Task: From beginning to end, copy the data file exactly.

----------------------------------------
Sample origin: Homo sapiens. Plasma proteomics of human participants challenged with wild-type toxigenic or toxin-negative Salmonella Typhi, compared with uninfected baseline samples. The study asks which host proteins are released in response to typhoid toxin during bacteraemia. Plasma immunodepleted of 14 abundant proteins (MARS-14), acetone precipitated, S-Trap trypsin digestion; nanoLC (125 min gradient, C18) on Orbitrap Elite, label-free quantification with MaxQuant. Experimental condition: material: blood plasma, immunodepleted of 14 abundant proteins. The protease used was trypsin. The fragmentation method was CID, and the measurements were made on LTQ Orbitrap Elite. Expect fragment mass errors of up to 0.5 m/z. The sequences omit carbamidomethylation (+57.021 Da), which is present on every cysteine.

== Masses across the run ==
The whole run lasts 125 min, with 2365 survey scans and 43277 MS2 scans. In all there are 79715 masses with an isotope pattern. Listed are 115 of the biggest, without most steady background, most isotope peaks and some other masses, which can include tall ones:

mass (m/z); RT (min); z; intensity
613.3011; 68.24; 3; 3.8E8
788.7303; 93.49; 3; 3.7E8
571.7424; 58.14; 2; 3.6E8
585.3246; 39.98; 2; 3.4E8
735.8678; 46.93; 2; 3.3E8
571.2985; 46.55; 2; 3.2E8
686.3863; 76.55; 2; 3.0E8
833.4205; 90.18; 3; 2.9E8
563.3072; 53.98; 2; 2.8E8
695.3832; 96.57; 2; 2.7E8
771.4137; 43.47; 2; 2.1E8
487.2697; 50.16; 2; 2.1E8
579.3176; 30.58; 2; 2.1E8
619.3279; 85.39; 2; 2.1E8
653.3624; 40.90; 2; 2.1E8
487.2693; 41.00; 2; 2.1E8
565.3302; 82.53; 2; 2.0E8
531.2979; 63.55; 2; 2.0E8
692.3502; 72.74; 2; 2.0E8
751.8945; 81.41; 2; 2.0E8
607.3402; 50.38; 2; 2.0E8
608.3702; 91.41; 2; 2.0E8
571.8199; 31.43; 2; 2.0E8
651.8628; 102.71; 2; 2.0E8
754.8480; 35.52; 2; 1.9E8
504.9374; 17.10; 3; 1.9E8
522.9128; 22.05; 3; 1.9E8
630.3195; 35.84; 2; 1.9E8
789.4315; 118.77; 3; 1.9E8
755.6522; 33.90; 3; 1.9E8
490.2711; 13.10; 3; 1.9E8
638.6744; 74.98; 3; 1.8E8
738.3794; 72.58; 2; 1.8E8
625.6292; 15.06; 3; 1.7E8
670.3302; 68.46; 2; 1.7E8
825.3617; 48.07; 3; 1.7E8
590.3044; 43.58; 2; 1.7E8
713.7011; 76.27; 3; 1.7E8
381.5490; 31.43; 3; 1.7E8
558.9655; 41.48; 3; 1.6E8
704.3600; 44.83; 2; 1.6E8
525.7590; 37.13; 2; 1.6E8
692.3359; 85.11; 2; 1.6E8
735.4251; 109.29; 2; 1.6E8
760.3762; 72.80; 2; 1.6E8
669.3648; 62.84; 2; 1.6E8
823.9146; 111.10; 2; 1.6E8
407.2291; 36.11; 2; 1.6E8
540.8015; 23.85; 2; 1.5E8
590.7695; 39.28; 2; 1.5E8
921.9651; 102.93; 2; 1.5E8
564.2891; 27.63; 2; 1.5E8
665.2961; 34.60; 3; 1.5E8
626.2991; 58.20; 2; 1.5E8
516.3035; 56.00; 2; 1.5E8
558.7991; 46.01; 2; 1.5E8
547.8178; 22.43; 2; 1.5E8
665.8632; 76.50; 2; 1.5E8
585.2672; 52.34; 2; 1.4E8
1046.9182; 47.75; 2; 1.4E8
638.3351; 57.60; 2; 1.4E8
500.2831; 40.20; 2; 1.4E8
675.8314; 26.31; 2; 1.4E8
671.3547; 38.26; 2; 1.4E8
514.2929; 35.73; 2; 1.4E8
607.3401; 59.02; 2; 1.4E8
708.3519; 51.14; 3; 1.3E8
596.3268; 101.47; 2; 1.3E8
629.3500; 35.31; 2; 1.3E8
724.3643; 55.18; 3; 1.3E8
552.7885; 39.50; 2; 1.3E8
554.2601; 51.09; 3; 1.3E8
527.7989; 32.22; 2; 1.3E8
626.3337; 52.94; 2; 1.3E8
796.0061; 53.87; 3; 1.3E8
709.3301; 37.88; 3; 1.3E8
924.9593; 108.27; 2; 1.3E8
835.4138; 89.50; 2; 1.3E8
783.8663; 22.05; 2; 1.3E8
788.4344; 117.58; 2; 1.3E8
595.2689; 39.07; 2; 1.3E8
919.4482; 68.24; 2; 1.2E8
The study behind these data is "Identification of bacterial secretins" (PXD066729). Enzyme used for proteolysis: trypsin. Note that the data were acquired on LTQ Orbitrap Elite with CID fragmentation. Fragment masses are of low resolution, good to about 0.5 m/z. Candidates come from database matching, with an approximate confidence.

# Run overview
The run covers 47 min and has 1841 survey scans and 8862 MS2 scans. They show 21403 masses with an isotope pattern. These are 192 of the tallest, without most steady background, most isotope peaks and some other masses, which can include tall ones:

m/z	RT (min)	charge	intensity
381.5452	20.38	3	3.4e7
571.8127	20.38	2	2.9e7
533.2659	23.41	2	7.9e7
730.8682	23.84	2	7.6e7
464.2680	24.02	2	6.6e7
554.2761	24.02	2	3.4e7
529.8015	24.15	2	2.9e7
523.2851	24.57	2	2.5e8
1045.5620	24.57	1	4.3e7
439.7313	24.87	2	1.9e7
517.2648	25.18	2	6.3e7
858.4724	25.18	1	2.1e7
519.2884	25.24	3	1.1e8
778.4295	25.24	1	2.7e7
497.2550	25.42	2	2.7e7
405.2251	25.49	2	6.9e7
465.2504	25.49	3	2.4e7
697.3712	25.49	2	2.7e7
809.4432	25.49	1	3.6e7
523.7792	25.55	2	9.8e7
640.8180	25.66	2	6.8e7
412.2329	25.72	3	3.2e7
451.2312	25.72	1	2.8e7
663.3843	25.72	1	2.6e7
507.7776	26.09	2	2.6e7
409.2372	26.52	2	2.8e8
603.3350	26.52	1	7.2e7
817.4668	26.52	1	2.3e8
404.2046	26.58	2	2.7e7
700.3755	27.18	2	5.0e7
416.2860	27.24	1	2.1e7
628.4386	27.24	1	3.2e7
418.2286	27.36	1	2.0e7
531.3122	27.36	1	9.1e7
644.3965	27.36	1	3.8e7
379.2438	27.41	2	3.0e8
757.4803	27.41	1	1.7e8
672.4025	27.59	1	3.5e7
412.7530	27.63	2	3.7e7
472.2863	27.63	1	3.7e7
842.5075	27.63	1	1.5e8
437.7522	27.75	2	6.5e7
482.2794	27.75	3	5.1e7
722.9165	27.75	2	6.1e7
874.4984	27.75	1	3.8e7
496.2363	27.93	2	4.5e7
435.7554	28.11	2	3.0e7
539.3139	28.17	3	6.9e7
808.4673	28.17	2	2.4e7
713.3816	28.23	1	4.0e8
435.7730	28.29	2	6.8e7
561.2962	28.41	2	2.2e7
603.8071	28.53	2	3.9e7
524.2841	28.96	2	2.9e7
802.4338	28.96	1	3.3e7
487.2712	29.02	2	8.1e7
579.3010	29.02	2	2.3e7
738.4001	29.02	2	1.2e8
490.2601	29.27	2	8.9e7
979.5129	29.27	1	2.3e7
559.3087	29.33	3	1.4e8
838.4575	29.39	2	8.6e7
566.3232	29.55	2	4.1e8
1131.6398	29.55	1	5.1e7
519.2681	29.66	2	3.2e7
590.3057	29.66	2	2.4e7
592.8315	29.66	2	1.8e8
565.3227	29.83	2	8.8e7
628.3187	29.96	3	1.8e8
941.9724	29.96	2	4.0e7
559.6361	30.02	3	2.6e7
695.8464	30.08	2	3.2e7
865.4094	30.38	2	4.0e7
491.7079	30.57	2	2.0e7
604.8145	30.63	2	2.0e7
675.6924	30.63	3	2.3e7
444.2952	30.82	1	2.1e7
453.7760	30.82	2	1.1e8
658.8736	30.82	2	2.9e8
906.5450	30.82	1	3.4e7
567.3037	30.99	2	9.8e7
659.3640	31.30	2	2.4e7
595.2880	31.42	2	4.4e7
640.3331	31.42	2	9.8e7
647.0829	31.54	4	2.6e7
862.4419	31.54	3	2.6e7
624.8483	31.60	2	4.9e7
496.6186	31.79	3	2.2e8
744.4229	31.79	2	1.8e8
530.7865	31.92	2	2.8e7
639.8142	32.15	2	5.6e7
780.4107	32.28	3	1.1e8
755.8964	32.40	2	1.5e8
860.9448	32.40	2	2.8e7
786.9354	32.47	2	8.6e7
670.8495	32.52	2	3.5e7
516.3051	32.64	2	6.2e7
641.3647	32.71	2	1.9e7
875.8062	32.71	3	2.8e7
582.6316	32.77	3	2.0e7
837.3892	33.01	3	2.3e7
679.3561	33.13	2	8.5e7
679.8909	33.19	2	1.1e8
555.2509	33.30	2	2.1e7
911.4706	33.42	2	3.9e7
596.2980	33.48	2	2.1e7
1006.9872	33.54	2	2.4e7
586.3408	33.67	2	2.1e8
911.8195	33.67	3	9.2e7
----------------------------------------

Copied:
Sample origin: Homo sapiens. Plasma proteomics of human participants challenged with wild-type toxigenic or toxin-negative Salmonella Typhi, compared with uninfected baseline samples. The study asks which host proteins are released in response to typhoid toxin during bacteraemia. Plasma immunodepleted of 14 abundant proteins (MARS-14), acetone precipitated, S-Trap trypsin digestion; nanoLC (125 min gradient, C18) on Orbitrap Elite, label-free quantification with MaxQuant. Experimental condition: material: blood plasma, immunodepleted of 14 abundant proteins. The protease used was trypsin. The fragmentation method was CID, and the measurements were made on LTQ Orbitrap Elite. Expect fragment mass errors of up to 0.5 m/z. The sequences omit carbamidomethylation (+57.021 Da), which is present on every cysteine.

== Masses across the run ==
The whole run lasts 125 min, with 2365 survey scans and 43277 MS2 scans. In all there are 79715 masses with an isotope pattern. Listed are 115 of the biggest, without most steady background, most isotope peaks and some other masses, which can include tall ones:

mass (m/z); RT (min); z; intensity
613.3011; 68.24; 3; 3.8E8
788.7303; 93.49; 3; 3.7E8
571.7424; 58.14; 2; 3.6E8
585.3246; 39.98; 2; 3.4E8
735.8678; 46.93; 2; 3.3E8
571.2985; 46.55; 2; 3.2E8
686.3863; 76.55; 2; 3.0E8
833.4205; 90.18; 3; 2.9E8
563.3072; 53.98; 2; 2.8E8
695.3832; 96.57; 2; 2.7E8
771.4137; 43.47; 2; 2.1E8
487.2697; 50.16; 2; 2.1E8
579.3176; 30.58; 2; 2.1E8
619.3279; 85.39; 2; 2.1E8
653.3624; 40.90; 2; 2.1E8
487.2693; 41.00; 2; 2.1E8
565.3302; 82.53; 2; 2.0E8
531.2979; 63.55; 2; 2.0E8
692.3502; 72.74; 2; 2.0E8
751.8945; 81.41; 2; 2.0E8
607.3402; 50.38; 2; 2.0E8
608.3702; 91.41; 2; 2.0E8
571.8199; 31.43; 2; 2.0E8
651.8628; 102.71; 2; 2.0E8
754.8480; 35.52; 2; 1.9E8
504.9374; 17.10; 3; 1.9E8
522.9128; 22.05; 3; 1.9E8
630.3195; 35.84; 2; 1.9E8
789.4315; 118.77; 3; 1.9E8
755.6522; 33.90; 3; 1.9E8
490.2711; 13.10; 3; 1.9E8
638.6744; 74.98; 3; 1.8E8
738.3794; 72.58; 2; 1.8E8
625.6292; 15.06; 3; 1.7E8
670.3302; 68.46; 2; 1.7E8
825.3617; 48.07; 3; 1.7E8
590.3044; 43.58; 2; 1.7E8
713.7011; 76.27; 3; 1.7E8
381.5490; 31.43; 3; 1.7E8
558.9655; 41.48; 3; 1.6E8
704.3600; 44.83; 2; 1.6E8
525.7590; 37.13; 2; 1.6E8
692.3359; 85.11; 2; 1.6E8
735.4251; 109.29; 2; 1.6E8
760.3762; 72.80; 2; 1.6E8
669.3648; 62.84; 2; 1.6E8
823.9146; 111.10; 2; 1.6E8
407.2291; 36.11; 2; 1.6E8
540.8015; 23.85; 2; 1.5E8
590.7695; 39.28; 2; 1.5E8
921.9651; 102.93; 2; 1.5E8
564.2891; 27.63; 2; 1.5E8
665.2961; 34.60; 3; 1.5E8
626.2991; 58.20; 2; 1.5E8
516.3035; 56.00; 2; 1.5E8
558.7991; 46.01; 2; 1.5E8
547.8178; 22.43; 2; 1.5E8
665.8632; 76.50; 2; 1.5E8
585.2672; 52.34; 2; 1.4E8
1046.9182; 47.75; 2; 1.4E8
638.3351; 57.60; 2; 1.4E8
500.2831; 40.20; 2; 1.4E8
675.8314; 26.31; 2; 1.4E8
671.3547; 38.26; 2; 1.4E8
514.2929; 35.73; 2; 1.4E8
607.3401; 59.02; 2; 1.4E8
708.3519; 51.14; 3; 1.3E8
596.3268; 101.47; 2; 1.3E8
629.3500; 35.31; 2; 1.3E8
724.3643; 55.18; 3; 1.3E8
552.7885; 39.50; 2; 1.3E8
554.2601; 51.09; 3; 1.3E8
527.7989; 32.22; 2; 1.3E8
626.3337; 52.94; 2; 1.3E8
796.0061; 53.87; 3; 1.3E8
709.3301; 37.88; 3; 1.3E8
924.9593; 108.27; 2; 1.3E8
835.4138; 89.50; 2; 1.3E8
783.8663; 22.05; 2; 1.3E8
788.4344; 117.58; 2; 1.3E8
595.2689; 39.07; 2; 1.3E8
919.4482; 68.24; 2; 1.2E8
The study behind these data is "Identification of bacterial secretins" (PXD066729). Enzyme used for proteolysis: trypsin. Note that the data were acquired on LTQ Orbitrap Elite with CID fragmentation. Fragment masses are of low resolution, good to about 0.5 m/z. Candidates come from database matching, with an approximate confidence.

# Run overview
The run covers 47 min and has 1841 survey scans and 8862 MS2 scans. They show 21403 masses with an isotope pattern. These are 192 of the tallest, without most steady background, most isotope peaks and some other masses, which can include tall ones:

m/z	RT (min)	charge	intensity
381.5452	20.38	3	3.4e7
571.8127	20.38	2	2.9e7
533.2659	23.41	2	7.9e7
730.8682	23.84	2	7.6e7
464.2680	24.02	2	6.6e7
554.2761	24.02	2	3.4e7
529.8015	24.15	2	2.9e7
523.2851	24.57	2	2.5e8
1045.5620	24.57	1	4.3e7
439.7313	24.87	2	1.9e7
517.2648	25.18	2	6.3e7
858.4724	25.18	1	2.1e7
519.2884	25.24	3	1.1e8
778.4295	25.24	1	2.7e7
497.2550	25.42	2	2.7e7
405.2251	25.49	2	6.9e7
465.2504	25.49	3	2.4e7
697.3712	25.49	2	2.7e7
809.4432	25.49	1	3.6e7
523.7792	25.55	2	9.8e7
640.8180	25.66	2	6.8e7
412.2329	25.72	3	3.2e7
451.2312	25.72	1	2.8e7
663.3843	25.72	1	2.6e7
507.7776	26.09	2	2.6e7
409.2372	26.52	2	2.8e8
603.3350	26.52	1	7.2e7
817.4668	26.52	1	2.3e8
404.2046	26.58	2	2.7e7
700.3755	27.18	2	5.0e7
416.2860	27.24	1	2.1e7
628.4386	27.24	1	3.2e7
418.2286	27.36	1	2.0e7
531.3122	27.36	1	9.1e7
644.3965	27.36	1	3.8e7
379.2438	27.41	2	3.0e8
757.4803	27.41	1	1.7e8
672.4025	27.59	1	3.5e7
412.7530	27.63	2	3.7e7
472.2863	27.63	1	3.7e7
842.5075	27.63	1	1.5e8
437.7522	27.75	2	6.5e7
482.2794	27.75	3	5.1e7
722.9165	27.75	2	6.1e7
874.4984	27.75	1	3.8e7
496.2363	27.93	2	4.5e7
435.7554	28.11	2	3.0e7
539.3139	28.17	3	6.9e7
808.4673	28.17	2	2.4e7
713.3816	28.23	1	4.0e8
435.7730	28.29	2	6.8e7
561.2962	28.41	2	2.2e7
603.8071	28.53	2	3.9e7
524.2841	28.96	2	2.9e7
802.4338	28.96	1	3.3e7
487.2712	29.02	2	8.1e7
579.3010	29.02	2	2.3e7
738.4001	29.02	2	1.2e8
490.2601	29.27	2	8.9e7
979.5129	29.27	1	2.3e7
559.3087	29.33	3	1.4e8
838.4575	29.39	2	8.6e7
566.3232	29.55	2	4.1e8
1131.6398	29.55	1	5.1e7
519.2681	29.66	2	3.2e7
590.3057	29.66	2	2.4e7
592.8315	29.66	2	1.8e8
565.3227	29.83	2	8.8e7
628.3187	29.96	3	1.8e8
941.9724	29.96	2	4.0e7
559.6361	30.02	3	2.6e7
695.8464	30.08	2	3.2e7
865.4094	30.38	2	4.0e7
491.7079	30.57	2	2.0e7
604.8145	30.63	2	2.0e7
675.6924	30.63	3	2.3e7
444.2952	30.82	1	2.1e7
453.7760	30.82	2	1.1e8
658.8736	30.82	2	2.9e8
906.5450	30.82	1	3.4e7
567.3037	30.99	2	9.8e7
659.3640	31.30	2	2.4e7
595.2880	31.42	2	4.4e7
640.3331	31.42	2	9.8e7
647.0829	31.54	4	2.6e7
862.4419	31.54	3	2.6e7
624.8483	31.60	2	4.9e7
496.6186	31.79	3	2.2e8
744.4229	31.79	2	1.8e8
530.7865	31.92	2	2.8e7
639.8142	32.15	2	5.6e7
780.4107	32.28	3	1.1e8
755.8964	32.40	2	1.5e8
860.9448	32.40	2	2.8e7
786.9354	32.47	2	8.6e7
670.8495	32.52	2	3.5e7
516.3051	32.64	2	6.2e7
641.3647	32.71	2	1.9e7
875.8062	32.71	3	2.8e7
582.6316	32.77	3	2.0e7
837.3892	33.01	3	2.3e7
679.3561	33.13	2	8.5e7
679.8909	33.19	2	1.1e8
555.2509	33.30	2	2.1e7
911.4706	33.42	2	3.9e7
596.2980	33.48	2	2.1e7
1006.9872	33.54	2	2.4e7
586.3408	33.67	2	2.1e8
911.8195	33.67	3	9.2e7